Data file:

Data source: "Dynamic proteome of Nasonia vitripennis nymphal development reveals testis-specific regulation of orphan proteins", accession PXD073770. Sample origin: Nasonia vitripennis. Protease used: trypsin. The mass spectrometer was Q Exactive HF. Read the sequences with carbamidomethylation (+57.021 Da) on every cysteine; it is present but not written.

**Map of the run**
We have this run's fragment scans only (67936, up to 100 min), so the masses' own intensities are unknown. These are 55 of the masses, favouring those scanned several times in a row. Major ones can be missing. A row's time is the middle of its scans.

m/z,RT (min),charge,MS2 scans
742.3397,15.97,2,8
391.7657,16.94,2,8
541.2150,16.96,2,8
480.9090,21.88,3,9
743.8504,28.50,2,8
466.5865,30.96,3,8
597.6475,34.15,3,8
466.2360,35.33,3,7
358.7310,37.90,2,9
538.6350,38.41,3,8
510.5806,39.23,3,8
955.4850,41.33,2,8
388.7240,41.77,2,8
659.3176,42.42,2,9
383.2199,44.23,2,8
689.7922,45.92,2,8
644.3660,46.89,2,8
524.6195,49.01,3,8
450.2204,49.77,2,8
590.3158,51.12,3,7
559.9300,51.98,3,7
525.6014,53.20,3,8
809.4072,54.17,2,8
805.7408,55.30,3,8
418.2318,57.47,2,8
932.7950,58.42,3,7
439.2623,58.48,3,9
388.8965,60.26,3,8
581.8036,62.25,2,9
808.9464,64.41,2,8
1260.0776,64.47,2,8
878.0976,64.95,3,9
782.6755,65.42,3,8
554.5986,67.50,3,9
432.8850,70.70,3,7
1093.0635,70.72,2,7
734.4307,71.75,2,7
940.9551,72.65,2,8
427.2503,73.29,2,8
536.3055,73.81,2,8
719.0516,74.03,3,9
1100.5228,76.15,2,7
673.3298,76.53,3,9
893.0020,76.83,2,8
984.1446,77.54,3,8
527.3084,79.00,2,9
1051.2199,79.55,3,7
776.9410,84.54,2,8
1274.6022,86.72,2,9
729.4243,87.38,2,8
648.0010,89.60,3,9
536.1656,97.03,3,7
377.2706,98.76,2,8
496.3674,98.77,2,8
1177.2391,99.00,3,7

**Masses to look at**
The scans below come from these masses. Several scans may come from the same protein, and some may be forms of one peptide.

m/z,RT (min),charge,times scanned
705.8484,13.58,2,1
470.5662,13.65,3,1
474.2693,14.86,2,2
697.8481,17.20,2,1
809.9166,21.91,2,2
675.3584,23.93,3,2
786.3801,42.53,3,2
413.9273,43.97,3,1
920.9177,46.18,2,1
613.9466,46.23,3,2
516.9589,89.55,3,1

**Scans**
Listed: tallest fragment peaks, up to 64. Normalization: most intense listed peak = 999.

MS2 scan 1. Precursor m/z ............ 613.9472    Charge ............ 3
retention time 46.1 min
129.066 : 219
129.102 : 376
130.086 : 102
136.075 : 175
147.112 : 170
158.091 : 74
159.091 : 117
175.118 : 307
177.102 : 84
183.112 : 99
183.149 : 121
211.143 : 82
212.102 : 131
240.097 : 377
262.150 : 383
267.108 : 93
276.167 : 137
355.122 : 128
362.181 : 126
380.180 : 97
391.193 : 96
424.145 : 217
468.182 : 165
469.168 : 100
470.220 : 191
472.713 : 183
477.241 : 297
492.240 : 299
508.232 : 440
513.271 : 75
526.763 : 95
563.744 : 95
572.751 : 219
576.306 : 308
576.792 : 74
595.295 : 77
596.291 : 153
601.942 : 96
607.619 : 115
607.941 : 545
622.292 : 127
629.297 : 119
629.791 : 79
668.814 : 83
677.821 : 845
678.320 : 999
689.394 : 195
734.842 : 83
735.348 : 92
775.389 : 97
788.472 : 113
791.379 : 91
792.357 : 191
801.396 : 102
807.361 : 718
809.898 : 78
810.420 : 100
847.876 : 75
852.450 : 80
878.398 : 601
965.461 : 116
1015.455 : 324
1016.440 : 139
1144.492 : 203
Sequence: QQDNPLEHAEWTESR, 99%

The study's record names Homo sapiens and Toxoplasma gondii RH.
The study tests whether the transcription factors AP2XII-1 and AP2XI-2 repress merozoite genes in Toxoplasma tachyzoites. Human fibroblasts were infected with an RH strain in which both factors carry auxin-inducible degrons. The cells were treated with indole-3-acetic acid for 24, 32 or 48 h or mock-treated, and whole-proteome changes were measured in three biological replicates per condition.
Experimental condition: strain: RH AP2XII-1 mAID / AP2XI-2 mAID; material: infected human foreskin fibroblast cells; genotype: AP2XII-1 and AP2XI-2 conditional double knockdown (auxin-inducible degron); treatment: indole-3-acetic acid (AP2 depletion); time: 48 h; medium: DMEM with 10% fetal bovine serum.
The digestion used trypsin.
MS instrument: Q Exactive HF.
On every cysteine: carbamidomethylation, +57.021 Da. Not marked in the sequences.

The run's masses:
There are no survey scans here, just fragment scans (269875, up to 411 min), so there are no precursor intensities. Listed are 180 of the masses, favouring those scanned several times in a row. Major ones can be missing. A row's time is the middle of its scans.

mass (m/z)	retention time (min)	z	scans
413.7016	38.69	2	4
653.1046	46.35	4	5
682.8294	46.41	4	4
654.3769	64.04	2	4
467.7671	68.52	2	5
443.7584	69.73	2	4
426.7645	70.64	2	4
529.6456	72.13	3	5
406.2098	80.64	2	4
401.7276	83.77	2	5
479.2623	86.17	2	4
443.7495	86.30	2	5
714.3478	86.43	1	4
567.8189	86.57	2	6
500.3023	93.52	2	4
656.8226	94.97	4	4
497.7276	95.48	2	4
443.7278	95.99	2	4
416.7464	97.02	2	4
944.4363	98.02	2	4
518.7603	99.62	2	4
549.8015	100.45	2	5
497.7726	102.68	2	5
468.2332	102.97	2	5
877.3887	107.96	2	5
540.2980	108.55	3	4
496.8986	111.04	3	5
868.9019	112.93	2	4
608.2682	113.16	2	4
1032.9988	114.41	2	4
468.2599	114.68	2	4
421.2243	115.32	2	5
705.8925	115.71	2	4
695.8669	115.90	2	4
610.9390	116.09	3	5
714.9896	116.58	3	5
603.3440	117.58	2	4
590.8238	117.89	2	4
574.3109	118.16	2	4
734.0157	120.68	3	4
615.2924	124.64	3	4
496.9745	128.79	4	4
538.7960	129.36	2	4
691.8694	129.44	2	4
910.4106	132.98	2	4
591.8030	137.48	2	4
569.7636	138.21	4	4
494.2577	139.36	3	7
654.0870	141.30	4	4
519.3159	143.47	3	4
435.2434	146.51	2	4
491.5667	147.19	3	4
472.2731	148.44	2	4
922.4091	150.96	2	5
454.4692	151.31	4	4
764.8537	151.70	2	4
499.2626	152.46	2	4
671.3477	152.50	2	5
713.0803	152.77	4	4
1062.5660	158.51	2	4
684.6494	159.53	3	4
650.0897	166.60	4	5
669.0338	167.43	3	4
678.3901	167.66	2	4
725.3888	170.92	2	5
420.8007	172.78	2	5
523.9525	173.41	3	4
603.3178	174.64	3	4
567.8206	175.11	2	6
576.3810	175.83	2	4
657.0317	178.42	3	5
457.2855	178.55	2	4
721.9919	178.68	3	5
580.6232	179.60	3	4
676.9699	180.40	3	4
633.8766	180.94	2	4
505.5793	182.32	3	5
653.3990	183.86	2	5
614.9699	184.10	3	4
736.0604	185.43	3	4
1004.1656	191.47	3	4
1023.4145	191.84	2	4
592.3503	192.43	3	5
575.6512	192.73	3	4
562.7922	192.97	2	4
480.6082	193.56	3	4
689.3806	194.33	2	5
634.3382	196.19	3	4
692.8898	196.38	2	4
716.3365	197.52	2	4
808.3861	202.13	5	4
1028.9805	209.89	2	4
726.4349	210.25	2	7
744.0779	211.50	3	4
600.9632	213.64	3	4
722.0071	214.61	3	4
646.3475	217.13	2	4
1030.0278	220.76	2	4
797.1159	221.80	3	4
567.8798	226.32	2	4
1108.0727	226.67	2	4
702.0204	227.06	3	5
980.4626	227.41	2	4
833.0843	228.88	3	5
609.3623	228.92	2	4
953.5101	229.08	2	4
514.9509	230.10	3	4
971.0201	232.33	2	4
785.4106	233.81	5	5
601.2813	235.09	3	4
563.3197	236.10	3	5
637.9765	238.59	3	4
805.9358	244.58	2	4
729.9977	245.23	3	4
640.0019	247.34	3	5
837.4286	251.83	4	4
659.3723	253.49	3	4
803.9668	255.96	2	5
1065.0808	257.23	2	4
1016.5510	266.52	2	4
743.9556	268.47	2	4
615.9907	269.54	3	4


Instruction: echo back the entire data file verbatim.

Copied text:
Data source: "Dynamic proteome of Nasonia vitripennis nymphal development reveals testis-specific regulation of orphan proteins", accession PXD073770. Sample origin: Nasonia vitripennis. Protease used: trypsin. The mass spectrometer was Q Exactive HF. Read the sequences with carbamidomethylation (+57.021 Da) on every cysteine; it is present but not written.

**Map of the run**
We have this run's fragment scans only (67936, up to 100 min), so the masses' own intensities are unknown. These are 55 of the masses, favouring those scanned several times in a row. Major ones can be missing. A row's time is the middle of its scans.

m/z,RT (min),charge,MS2 scans
742.3397,15.97,2,8
391.7657,16.94,2,8
541.2150,16.96,2,8
480.9090,21.88,3,9
743.8504,28.50,2,8
466.5865,30.96,3,8
597.6475,34.15,3,8
466.2360,35.33,3,7
358.7310,37.90,2,9
538.6350,38.41,3,8
510.5806,39.23,3,8
955.4850,41.33,2,8
388.7240,41.77,2,8
659.3176,42.42,2,9
383.2199,44.23,2,8
689.7922,45.92,2,8
644.3660,46.89,2,8
524.6195,49.01,3,8
450.2204,49.77,2,8
590.3158,51.12,3,7
559.9300,51.98,3,7
525.6014,53.20,3,8
809.4072,54.17,2,8
805.7408,55.30,3,8
418.2318,57.47,2,8
932.7950,58.42,3,7
439.2623,58.48,3,9
388.8965,60.26,3,8
581.8036,62.25,2,9
808.9464,64.41,2,8
1260.0776,64.47,2,8
878.0976,64.95,3,9
782.6755,65.42,3,8
554.5986,67.50,3,9
432.8850,70.70,3,7
1093.0635,70.72,2,7
734.4307,71.75,2,7
940.9551,72.65,2,8
427.2503,73.29,2,8
536.3055,73.81,2,8
719.0516,74.03,3,9
1100.5228,76.15,2,7
673.3298,76.53,3,9
893.0020,76.83,2,8
984.1446,77.54,3,8
527.3084,79.00,2,9
1051.2199,79.55,3,7
776.9410,84.54,2,8
1274.6022,86.72,2,9
729.4243,87.38,2,8
648.0010,89.60,3,9
536.1656,97.03,3,7
377.2706,98.76,2,8
496.3674,98.77,2,8
1177.2391,99.00,3,7

**Masses to look at**
The scans below come from these masses. Several scans may come from the same protein, and some may be forms of one peptide.

m/z,RT (min),charge,times scanned
705.8484,13.58,2,1
470.5662,13.65,3,1
474.2693,14.86,2,2
697.8481,17.20,2,1
809.9166,21.91,2,2
675.3584,23.93,3,2
786.3801,42.53,3,2
413.9273,43.97,3,1
920.9177,46.18,2,1
613.9466,46.23,3,2
516.9589,89.55,3,1

**Scans**
Listed: tallest fragment peaks, up to 64. Normalization: most intense listed peak = 999.

MS2 scan 1. Precursor m/z ............ 613.9472    Charge ............ 3
retention time 46.1 min
129.066 : 219
129.102 : 376
130.086 : 102
136.075 : 175
147.112 : 170
158.091 : 74
159.091 : 117
175.118 : 307
177.102 : 84
183.112 : 99
183.149 : 121
211.143 : 82
212.102 : 131
240.097 : 377
262.150 : 383
267.108 : 93
276.167 : 137
355.122 : 128
362.181 : 126
380.180 : 97
391.193 : 96
424.145 : 217
468.182 : 165
469.168 : 100
470.220 : 191
472.713 : 183
477.241 : 297
492.240 : 299
508.232 : 440
513.271 : 75
526.763 : 95
563.744 : 95
572.751 : 219
576.306 : 308
576.792 : 74
595.295 : 77
596.291 : 153
601.942 : 96
607.619 : 115
607.941 : 545
622.292 : 127
629.297 : 119
629.791 : 79
668.814 : 83
677.821 : 845
678.320 : 999
689.394 : 195
734.842 : 83
735.348 : 92
775.389 : 97
788.472 : 113
791.379 : 91
792.357 : 191
801.396 : 102
807.361 : 718
809.898 : 78
810.420 : 100
847.876 : 75
852.450 : 80
878.398 : 601
965.461 : 116
1015.455 : 324
1016.440 : 139
1144.492 : 203
Sequence: QQDNPLEHAEWTESR, 99%

The study's record names Homo sapiens and Toxoplasma gondii RH.
The study tests whether the transcription factors AP2XII-1 and AP2XI-2 repress merozoite genes in Toxoplasma tachyzoites. Human fibroblasts were infected with an RH strain in which both factors carry auxin-inducible degrons. The cells were treated with indole-3-acetic acid for 24, 32 or 48 h or mock-treated, and whole-proteome changes were measured in three biological replicates per condition.
Experimental condition: strain: RH AP2XII-1 mAID / AP2XI-2 mAID; material: infected human foreskin fibroblast cells; genotype: AP2XII-1 and AP2XI-2 conditional double knockdown (auxin-inducible degron); treatment: indole-3-acetic acid (AP2 depletion); time: 48 h; medium: DMEM with 10% fetal bovine serum.
The digestion used trypsin.
MS instrument: Q Exactive HF.
On every cysteine: carbamidomethylation, +57.021 Da. Not marked in the sequences.

The run's masses:
There are no survey scans here, just fragment scans (269875, up to 411 min), so there are no precursor intensities. Listed are 180 of the masses, favouring those scanned several times in a row. Major ones can be missing. A row's time is the middle of its scans.

mass (m/z)	retention time (min)	z	scans
413.7016	38.69	2	4
653.1046	46.35	4	5
682.8294	46.41	4	4
654.3769	64.04	2	4
467.7671	68.52	2	5
443.7584	69.73	2	4
426.7645	70.64	2	4
529.6456	72.13	3	5
406.2098	80.64	2	4
401.7276	83.77	2	5
479.2623	86.17	2	4
443.7495	86.30	2	5
714.3478	86.43	1	4
567.8189	86.57	2	6
500.3023	93.52	2	4
656.8226	94.97	4	4
497.7276	95.48	2	4
443.7278	95.99	2	4
416.7464	97.02	2	4
944.4363	98.02	2	4
518.7603	99.62	2	4
549.8015	100.45	2	5
497.7726	102.68	2	5
468.2332	102.97	2	5
877.3887	107.96	2	5
540.2980	108.55	3	4
496.8986	111.04	3	5
868.9019	112.93	2	4
608.2682	113.16	2	4
1032.9988	114.41	2	4
468.2599	114.68	2	4
421.2243	115.32	2	5
705.8925	115.71	2	4
695.8669	115.90	2	4
610.9390	116.09	3	5
714.9896	116.58	3	5
603.3440	117.58	2	4
590.8238	117.89	2	4
574.3109	118.16	2	4
734.0157	120.68	3	4
615.2924	124.64	3	4
496.9745	128.79	4	4
538.7960	129.36	2	4
691.8694	129.44	2	4
910.4106	132.98	2	4
591.8030	137.48	2	4
569.7636	138.21	4	4
494.2577	139.36	3	7
654.0870	141.30	4	4
519.3159	143.47	3	4
435.2434	146.51	2	4
491.5667	147.19	3	4
472.2731	148.44	2	4
922.4091	150.96	2	5
454.4692	151.31	4	4
764.8537	151.70	2	4
499.2626	152.46	2	4
671.3477	152.50	2	5
713.0803	152.77	4	4
1062.5660	158.51	2	4
684.6494	159.53	3	4
650.0897	166.60	4	5
669.0338	167.43	3	4
678.3901	167.66	2	4
725.3888	170.92	2	5
420.8007	172.78	2	5
523.9525	173.41	3	4
603.3178	174.64	3	4
567.8206	175.11	2	6
576.3810	175.83	2	4
657.0317	178.42	3	5
457.2855	178.55	2	4
721.9919	178.68	3	5
580.6232	179.60	3	4
676.9699	180.40	3	4
633.8766	180.94	2	4
505.5793	182.32	3	5
653.3990	183.86	2	5
614.9699	184.10	3	4
736.0604	185.43	3	4
1004.1656	191.47	3	4
1023.4145	191.84	2	4
592.3503	192.43	3	5
575.6512	192.73	3	4
562.7922	192.97	2	4
480.6082	193.56	3	4
689.3806	194.33	2	5
634.3382	196.19	3	4
692.8898	196.38	2	4
716.3365	197.52	2	4
808.3861	202.13	5	4
1028.9805	209.89	2	4
726.4349	210.25	2	7
744.0779	211.50	3	4
600.9632	213.64	3	4
722.0071	214.61	3	4
646.3475	217.13	2	4
1030.0278	220.76	2	4
797.1159	221.80	3	4
567.8798	226.32	2	4
1108.0727	226.67	2	4
702.0204	227.06	3	5
980.4626	227.41	2	4
833.0843	228.88	3	5
609.3623	228.92	2	4
953.5101	229.08	2	4
514.9509	230.10	3	4
971.0201	232.33	2	4
785.4106	233.81	5	5
601.2813	235.09	3	4
563.3197	236.10	3	5
637.9765	238.59	3	4
805.9358	244.58	2	4
729.9977	245.23	3	4
640.0019	247.34	3	5
837.4286	251.83	4	4
659.3723	253.49	3	4
803.9668	255.96	2	5
1065.0808	257.23	2	4
1016.5510	266.52	2	4
743.9556	268.47	2	4
615.9907	269.54	3	4